The Thai government has ended the curfew in Bangkok and 23 other provinces that had been in place since May 19, 2010.
Thai prime minister Abhisit Vejjajiva said the decision followed assurances from security forces they had gained control following the weeks-long civilian hostilities that left 85 dead. However, the state of emergency, introduced on April 7 remains in force in Bangkok and 23 provinces, including four “hot spots” – Ubon Ratchathani, Udon Thani, Khon Kaen and Mukhahan.
Many countries, such as the US, UK and Australia, continue to warn their citizens to avoid either travelling to Thailand or maintain extreme caution when moving about the country.
Tourism authorities, as expected, are preparing a promotion campaign to revive the business, focusing on reliable source markets China, Hongkong, Japan and Asean neighbours but which tend to be highly sensitive about safety and security. The Tourism Council of Thailand said the events of past weeks could result in THB120 billion (US$3.63 billion) in lost revenue.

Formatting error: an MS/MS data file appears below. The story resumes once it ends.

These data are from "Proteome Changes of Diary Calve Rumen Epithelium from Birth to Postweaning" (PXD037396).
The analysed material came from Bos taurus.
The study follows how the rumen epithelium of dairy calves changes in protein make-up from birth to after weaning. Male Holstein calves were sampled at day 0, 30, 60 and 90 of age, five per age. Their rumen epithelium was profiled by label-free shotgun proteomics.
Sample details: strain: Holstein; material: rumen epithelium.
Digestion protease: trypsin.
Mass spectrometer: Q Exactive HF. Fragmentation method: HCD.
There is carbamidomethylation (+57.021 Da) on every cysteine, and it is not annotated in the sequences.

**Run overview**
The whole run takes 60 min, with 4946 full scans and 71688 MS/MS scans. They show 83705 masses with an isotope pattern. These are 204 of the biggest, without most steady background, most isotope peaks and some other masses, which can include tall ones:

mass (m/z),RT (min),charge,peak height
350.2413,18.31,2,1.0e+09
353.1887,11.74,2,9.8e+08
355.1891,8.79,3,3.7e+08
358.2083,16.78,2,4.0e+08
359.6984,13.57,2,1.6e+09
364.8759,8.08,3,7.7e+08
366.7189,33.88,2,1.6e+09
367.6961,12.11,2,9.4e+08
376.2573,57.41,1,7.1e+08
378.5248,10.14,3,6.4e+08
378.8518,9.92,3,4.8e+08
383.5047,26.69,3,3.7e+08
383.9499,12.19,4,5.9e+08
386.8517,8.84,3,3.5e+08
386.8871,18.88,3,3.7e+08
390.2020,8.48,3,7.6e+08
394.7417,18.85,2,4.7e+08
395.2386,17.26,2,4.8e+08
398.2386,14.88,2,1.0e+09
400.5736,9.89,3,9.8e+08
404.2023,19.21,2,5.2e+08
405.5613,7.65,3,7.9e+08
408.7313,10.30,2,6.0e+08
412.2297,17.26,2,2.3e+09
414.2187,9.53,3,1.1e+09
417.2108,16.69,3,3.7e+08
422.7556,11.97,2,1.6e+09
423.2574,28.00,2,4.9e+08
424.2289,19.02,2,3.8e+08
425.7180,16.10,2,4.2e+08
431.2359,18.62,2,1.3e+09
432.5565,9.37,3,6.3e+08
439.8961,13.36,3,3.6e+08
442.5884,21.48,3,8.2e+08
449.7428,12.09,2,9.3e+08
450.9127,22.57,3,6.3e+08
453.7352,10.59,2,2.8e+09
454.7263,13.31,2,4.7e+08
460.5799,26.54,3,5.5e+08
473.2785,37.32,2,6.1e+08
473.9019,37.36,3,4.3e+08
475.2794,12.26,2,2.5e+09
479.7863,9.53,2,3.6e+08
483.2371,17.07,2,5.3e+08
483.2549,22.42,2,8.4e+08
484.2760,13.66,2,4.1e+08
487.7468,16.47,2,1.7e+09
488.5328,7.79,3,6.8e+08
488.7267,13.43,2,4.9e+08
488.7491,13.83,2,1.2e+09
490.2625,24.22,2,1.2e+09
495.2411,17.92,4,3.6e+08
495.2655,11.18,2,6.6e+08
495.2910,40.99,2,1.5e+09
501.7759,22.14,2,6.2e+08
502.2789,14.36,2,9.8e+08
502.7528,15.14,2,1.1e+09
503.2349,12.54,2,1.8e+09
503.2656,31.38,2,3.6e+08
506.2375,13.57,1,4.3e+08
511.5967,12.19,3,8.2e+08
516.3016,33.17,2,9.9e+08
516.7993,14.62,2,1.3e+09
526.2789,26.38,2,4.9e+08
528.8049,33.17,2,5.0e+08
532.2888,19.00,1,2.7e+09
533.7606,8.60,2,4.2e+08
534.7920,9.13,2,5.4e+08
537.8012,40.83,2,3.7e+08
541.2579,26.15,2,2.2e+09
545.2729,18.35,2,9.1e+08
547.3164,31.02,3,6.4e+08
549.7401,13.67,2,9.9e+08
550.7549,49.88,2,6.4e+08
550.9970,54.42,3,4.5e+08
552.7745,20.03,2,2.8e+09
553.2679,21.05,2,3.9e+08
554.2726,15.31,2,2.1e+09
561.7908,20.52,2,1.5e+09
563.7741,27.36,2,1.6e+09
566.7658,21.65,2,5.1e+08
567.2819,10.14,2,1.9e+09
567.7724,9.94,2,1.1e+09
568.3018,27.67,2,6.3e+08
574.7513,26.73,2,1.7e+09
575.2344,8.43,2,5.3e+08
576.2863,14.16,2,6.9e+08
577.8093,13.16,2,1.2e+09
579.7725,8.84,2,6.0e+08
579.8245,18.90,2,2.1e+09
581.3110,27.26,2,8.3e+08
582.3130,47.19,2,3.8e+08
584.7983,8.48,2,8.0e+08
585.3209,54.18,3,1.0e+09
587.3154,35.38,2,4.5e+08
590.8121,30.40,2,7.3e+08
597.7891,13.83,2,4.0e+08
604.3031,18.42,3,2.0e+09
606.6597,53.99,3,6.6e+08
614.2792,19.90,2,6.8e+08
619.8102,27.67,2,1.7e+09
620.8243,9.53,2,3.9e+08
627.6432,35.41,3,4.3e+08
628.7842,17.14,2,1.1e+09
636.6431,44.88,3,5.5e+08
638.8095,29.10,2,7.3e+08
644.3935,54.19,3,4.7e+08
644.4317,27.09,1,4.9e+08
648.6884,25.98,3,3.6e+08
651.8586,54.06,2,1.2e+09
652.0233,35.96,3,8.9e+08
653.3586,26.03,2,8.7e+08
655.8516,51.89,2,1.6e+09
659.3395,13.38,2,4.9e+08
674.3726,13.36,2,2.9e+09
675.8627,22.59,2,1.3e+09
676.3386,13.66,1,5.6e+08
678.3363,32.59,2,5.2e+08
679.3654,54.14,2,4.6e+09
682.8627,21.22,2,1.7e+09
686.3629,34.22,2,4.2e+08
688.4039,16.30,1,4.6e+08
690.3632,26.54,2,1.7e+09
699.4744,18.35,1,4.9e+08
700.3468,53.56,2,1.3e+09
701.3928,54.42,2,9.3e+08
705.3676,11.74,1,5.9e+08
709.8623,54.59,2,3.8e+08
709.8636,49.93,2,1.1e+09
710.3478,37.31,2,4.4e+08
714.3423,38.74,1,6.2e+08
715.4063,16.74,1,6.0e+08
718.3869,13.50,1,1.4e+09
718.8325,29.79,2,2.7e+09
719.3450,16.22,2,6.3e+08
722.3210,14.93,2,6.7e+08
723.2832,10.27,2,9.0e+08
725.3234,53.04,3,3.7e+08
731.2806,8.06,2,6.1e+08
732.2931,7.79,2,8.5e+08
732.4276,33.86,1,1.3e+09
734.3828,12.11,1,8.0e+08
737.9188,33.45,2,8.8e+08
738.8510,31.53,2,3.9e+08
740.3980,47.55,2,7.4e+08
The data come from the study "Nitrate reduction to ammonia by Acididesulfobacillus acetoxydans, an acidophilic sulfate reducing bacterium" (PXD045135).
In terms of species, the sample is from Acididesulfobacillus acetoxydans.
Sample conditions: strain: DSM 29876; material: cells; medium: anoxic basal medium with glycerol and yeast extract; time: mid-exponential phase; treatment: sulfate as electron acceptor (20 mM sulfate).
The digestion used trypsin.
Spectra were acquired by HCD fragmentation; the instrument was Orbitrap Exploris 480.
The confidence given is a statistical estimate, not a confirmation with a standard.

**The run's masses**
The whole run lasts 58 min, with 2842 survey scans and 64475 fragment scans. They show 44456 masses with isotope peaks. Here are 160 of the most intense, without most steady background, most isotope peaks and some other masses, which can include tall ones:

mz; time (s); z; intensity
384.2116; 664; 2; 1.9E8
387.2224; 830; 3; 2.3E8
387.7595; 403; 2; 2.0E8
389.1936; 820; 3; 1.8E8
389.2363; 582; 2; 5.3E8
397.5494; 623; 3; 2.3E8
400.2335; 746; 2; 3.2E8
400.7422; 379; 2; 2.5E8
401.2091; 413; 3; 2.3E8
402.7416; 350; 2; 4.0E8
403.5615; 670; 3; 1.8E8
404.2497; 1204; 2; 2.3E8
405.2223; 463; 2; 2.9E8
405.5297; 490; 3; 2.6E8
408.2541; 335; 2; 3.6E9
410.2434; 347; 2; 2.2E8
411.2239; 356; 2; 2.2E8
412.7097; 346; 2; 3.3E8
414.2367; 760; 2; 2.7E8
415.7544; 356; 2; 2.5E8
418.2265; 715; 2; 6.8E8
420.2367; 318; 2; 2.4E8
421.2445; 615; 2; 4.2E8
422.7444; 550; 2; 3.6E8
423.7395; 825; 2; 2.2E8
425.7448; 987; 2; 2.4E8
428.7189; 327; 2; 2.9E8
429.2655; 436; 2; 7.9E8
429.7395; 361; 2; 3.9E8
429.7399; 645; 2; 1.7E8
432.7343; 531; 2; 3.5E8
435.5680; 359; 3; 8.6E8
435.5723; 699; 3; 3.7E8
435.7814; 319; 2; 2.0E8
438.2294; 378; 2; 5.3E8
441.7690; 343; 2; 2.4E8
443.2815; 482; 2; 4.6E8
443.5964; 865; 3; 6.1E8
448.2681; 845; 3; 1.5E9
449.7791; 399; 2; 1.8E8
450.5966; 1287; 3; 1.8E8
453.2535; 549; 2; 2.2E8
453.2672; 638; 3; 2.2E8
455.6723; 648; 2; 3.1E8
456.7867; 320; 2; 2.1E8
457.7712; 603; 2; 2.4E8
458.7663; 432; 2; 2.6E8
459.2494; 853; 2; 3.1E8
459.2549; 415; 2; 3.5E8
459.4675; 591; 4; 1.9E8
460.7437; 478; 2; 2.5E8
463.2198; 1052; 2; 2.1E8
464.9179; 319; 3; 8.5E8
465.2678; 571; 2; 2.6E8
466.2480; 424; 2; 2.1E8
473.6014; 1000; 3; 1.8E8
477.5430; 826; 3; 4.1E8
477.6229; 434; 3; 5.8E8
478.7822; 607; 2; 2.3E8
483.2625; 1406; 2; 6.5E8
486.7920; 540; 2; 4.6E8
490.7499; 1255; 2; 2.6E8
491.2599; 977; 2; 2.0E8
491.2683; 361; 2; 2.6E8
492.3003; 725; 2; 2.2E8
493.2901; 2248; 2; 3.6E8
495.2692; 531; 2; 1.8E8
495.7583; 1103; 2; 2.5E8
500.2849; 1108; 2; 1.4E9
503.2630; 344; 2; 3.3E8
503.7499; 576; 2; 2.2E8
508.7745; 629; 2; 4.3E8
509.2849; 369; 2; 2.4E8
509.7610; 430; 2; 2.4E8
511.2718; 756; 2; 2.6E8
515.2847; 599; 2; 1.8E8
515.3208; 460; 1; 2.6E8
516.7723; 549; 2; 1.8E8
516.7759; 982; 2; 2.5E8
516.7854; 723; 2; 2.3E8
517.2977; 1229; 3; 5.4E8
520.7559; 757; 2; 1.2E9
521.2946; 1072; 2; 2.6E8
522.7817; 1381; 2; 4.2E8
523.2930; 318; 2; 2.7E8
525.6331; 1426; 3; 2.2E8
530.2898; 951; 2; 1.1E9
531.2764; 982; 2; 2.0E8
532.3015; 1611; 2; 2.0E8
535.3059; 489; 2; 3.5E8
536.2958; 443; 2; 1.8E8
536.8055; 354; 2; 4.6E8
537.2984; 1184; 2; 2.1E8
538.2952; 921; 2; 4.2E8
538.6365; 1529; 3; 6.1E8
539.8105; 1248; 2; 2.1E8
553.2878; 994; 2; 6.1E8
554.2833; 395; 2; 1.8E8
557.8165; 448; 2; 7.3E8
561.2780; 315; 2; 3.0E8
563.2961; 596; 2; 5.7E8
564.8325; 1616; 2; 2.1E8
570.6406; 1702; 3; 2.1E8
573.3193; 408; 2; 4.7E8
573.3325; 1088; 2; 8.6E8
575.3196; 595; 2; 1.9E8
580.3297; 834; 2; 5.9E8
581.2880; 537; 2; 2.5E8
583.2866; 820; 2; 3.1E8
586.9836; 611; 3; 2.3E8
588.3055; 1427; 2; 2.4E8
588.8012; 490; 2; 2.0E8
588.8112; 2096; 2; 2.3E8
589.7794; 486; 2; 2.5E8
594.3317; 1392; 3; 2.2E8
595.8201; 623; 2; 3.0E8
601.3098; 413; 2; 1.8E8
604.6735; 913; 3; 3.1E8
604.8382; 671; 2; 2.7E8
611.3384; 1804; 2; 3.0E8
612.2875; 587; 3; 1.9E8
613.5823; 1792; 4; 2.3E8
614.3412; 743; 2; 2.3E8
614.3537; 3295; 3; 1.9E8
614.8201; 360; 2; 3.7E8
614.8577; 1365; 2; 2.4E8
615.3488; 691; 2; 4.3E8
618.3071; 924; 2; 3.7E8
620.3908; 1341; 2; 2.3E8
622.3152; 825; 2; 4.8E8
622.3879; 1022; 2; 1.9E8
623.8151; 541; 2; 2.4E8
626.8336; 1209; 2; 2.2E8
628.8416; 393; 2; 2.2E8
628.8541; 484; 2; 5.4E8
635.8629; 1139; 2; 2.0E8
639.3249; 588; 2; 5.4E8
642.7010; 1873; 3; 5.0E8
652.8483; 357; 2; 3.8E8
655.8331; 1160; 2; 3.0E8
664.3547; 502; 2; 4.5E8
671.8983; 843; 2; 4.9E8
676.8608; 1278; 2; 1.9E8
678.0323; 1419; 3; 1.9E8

This is not the first time Thailand has had to coax visitors to return, having had to launch “welcome back” initiatives due to incidents such as the tsunami in the South in 2004, the Yellow Shirts’ occupation of Suvarnabhumi Airport in 2008 and various other civil disturbances throughout 2009.
The Bangkok Post reported Ampon Kittiampon, secretary general of the National Economic and Social Development Board, predicting a challenging marketing scenario for Thailand’s tourism players and saying that “recovery would rest mainly on the ability of Thailand to ensure safety measures for foreign tourists”.
Tourism revenue usually accounts for between 7 to 8 percent of the country’s GDP.
Margie T Logarta